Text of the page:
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Messages sent, and received? Changing perspectives and policies on US federal email as record and the limits of archival accountability

  • Jesse A. JohnstonEmail author
  • David A. Wallace
  • Ricardo L. Punzalan
Original Paper

Abstract

The 2016 US Presidential elections may have presented the most prominent illustration of email and recordkeeping in public perception, but they offer only the most recent and public story of emails as records. This article offers an overview of the development of email as a government record in the USA, as well as the evolving archival perspectives on email and political accountability. Archivists have been contending with email for over 30 years, and from its earliest days in the US political usage, email has presented a complex array of recordkeeping and archival challenges, and we trace the changing archival perspectives and regulatory situations around email as a record in the USA over the past three decades. In this investigation, we explore questions about how and why officials create or destroy email, how email records are appraised, and whether or not preserved emails can be meaningfully accessed. In light of these questions, we argue that the archival tenet of accountability is tenuous at best in the face of the changing technological and political challenges presented by email as a record.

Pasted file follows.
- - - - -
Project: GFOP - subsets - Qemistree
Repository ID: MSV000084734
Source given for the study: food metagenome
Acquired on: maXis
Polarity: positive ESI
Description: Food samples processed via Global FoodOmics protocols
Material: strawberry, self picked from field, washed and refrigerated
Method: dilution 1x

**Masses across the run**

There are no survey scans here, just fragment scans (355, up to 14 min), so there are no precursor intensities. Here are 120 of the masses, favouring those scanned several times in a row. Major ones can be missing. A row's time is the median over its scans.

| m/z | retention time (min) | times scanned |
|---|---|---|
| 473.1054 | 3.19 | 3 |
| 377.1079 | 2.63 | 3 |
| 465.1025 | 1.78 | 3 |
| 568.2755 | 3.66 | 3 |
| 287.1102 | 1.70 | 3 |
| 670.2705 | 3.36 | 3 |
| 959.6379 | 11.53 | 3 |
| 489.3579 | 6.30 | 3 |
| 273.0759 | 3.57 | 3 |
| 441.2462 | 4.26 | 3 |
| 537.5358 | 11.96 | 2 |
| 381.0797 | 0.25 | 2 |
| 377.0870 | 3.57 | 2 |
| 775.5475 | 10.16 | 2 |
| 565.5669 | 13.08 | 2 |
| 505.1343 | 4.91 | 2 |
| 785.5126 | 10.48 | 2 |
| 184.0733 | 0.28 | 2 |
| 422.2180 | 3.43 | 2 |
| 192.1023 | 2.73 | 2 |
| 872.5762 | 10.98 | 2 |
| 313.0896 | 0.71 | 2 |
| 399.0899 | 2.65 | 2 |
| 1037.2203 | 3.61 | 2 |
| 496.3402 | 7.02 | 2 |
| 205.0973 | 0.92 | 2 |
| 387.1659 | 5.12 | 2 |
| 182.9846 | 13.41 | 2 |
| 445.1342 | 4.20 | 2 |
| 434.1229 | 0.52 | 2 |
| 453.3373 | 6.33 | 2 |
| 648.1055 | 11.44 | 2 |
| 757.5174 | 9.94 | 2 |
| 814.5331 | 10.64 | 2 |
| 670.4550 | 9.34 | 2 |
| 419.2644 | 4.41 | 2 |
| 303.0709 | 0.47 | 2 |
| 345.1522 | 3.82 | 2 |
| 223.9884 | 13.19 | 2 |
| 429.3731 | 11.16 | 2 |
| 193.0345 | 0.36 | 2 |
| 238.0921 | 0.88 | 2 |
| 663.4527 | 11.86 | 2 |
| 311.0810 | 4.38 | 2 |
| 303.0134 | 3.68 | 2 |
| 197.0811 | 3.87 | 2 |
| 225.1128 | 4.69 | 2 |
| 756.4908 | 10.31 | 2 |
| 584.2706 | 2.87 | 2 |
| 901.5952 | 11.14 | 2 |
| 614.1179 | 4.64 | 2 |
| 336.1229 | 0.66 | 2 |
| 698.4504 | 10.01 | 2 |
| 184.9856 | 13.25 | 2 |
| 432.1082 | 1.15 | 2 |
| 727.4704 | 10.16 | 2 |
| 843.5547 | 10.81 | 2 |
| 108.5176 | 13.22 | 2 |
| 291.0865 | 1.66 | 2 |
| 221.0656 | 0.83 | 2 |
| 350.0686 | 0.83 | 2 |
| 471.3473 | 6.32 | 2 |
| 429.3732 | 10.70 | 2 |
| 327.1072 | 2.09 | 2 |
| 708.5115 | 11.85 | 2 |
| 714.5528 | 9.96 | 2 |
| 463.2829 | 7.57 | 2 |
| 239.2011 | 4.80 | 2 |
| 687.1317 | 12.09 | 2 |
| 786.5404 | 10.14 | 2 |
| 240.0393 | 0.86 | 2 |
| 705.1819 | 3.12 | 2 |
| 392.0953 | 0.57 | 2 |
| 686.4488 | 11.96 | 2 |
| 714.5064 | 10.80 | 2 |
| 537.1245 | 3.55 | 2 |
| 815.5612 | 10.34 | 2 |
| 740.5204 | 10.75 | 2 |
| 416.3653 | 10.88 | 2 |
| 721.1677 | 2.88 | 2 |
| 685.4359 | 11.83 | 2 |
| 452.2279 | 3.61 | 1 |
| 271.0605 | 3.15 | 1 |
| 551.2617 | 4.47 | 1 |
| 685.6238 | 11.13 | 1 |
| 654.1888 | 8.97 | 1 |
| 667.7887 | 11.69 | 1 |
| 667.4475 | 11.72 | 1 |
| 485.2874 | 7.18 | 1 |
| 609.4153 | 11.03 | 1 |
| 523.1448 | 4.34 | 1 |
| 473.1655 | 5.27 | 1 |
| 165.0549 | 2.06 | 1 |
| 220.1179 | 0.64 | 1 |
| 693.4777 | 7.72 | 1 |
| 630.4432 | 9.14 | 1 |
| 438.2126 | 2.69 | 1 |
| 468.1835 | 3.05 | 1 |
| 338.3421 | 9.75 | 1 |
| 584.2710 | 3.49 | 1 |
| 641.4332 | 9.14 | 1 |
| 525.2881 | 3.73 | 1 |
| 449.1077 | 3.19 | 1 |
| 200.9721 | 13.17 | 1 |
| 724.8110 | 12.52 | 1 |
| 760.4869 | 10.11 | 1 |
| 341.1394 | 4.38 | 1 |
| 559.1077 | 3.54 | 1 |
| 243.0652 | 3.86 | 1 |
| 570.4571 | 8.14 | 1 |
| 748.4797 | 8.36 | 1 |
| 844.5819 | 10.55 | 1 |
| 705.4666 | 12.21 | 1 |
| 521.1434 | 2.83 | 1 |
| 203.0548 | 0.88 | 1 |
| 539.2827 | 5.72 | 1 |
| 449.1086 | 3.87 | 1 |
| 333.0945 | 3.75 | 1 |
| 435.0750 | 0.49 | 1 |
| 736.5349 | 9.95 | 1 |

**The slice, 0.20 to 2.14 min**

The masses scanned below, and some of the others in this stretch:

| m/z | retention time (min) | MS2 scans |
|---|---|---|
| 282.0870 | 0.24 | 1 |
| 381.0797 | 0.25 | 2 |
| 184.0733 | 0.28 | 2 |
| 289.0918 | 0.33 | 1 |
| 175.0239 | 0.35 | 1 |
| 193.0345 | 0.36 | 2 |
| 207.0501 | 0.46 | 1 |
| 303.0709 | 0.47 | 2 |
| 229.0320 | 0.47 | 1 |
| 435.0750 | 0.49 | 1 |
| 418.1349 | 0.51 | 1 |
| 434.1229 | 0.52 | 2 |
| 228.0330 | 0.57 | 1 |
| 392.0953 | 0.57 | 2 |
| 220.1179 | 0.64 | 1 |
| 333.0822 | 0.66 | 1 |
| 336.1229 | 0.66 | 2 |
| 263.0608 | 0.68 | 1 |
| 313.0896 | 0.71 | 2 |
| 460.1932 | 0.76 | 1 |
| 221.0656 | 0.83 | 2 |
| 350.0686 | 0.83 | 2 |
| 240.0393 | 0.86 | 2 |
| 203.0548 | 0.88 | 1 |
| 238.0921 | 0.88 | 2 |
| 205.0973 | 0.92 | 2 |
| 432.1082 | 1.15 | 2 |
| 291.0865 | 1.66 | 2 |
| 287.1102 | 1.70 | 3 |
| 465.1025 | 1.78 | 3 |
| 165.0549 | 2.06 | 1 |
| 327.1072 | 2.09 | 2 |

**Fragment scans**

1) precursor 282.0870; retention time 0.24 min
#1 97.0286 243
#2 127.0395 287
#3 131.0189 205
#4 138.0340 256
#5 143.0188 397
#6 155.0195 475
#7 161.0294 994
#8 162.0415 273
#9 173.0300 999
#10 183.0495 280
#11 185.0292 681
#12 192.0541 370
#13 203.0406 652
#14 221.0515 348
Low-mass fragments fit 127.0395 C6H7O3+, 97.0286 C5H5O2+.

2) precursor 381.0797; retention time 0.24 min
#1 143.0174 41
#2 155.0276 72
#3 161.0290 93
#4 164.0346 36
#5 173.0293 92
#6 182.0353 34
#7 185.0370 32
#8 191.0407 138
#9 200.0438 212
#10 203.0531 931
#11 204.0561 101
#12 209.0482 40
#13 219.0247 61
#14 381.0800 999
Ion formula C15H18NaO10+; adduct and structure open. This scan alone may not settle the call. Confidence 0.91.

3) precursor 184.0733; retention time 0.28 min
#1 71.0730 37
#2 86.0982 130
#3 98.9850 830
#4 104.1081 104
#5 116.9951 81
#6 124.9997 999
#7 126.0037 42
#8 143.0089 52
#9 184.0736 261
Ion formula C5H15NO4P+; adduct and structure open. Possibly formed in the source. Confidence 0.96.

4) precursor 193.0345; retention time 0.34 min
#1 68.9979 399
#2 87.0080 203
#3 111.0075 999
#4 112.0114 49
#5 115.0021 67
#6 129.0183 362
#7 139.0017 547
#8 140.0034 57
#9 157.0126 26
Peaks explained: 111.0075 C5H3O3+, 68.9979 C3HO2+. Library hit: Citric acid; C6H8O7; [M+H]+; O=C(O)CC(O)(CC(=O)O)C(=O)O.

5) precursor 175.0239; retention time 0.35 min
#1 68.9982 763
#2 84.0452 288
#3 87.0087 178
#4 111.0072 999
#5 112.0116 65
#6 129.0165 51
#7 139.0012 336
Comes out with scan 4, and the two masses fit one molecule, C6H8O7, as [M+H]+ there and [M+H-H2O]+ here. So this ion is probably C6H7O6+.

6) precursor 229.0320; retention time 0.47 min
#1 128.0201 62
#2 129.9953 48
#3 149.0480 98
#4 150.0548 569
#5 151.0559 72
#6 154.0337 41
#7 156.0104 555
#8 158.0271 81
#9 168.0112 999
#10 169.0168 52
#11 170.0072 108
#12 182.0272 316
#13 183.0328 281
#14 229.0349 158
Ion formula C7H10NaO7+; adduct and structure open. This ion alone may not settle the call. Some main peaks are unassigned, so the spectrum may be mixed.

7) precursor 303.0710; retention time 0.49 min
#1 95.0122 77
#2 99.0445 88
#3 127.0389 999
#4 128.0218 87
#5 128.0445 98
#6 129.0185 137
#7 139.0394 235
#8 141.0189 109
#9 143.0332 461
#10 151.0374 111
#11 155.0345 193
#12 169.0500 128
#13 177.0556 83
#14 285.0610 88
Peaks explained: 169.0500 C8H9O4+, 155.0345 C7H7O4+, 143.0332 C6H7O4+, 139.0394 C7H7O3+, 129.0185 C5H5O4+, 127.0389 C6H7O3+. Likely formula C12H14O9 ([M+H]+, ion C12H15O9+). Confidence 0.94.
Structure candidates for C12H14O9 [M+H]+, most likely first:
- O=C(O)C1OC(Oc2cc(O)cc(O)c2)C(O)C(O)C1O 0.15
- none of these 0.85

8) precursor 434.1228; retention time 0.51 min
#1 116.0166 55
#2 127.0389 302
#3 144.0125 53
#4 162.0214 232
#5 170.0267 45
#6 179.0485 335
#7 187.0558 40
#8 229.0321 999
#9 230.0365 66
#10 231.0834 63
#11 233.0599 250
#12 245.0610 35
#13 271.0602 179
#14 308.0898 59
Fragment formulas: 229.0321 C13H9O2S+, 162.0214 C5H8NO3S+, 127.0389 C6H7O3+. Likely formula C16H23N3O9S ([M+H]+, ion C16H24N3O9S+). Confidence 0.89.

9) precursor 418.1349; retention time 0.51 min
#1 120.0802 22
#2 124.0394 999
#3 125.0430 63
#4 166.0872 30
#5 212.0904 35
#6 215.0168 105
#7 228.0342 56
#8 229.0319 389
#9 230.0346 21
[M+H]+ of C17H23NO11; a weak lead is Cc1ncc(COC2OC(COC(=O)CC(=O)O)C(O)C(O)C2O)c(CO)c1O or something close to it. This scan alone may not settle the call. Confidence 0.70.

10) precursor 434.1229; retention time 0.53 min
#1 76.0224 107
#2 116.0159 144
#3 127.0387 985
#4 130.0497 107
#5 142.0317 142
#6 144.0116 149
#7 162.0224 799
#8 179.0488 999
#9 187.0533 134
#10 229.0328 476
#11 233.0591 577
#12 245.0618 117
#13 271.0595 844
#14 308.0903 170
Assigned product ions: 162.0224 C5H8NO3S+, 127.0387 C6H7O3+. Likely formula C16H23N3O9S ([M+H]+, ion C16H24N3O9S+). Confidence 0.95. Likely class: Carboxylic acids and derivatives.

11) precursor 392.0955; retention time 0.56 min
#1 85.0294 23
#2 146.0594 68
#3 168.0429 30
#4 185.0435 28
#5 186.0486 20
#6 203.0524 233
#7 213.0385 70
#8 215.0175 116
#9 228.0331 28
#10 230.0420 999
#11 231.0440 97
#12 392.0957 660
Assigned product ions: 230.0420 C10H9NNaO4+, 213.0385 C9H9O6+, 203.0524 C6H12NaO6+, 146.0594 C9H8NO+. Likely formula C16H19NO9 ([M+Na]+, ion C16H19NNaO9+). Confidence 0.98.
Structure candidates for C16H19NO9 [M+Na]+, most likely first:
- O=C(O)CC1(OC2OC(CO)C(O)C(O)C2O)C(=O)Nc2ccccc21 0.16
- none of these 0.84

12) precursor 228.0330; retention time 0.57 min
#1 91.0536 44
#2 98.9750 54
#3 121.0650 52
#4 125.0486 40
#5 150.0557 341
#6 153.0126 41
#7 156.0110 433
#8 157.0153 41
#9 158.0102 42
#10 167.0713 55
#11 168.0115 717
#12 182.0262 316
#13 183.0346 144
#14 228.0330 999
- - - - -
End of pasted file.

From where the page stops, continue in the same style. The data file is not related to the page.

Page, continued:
Keywords

Email Accountability Capstone Electronic recordkeeping Archives Appraisal 

Notes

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Copyright information

© This is a U.S. Government work and not under copyright protection in the US; foreign copyright protection may apply 2019

Authors and Affiliations

  1. 1.Library of CongressWashingtonUSA
  2. 2.School of InformationUniversity of MichiganAnn ArborUSA
  3. 3.College of Information StudiesUniversity of MarylandCollege ParkUSA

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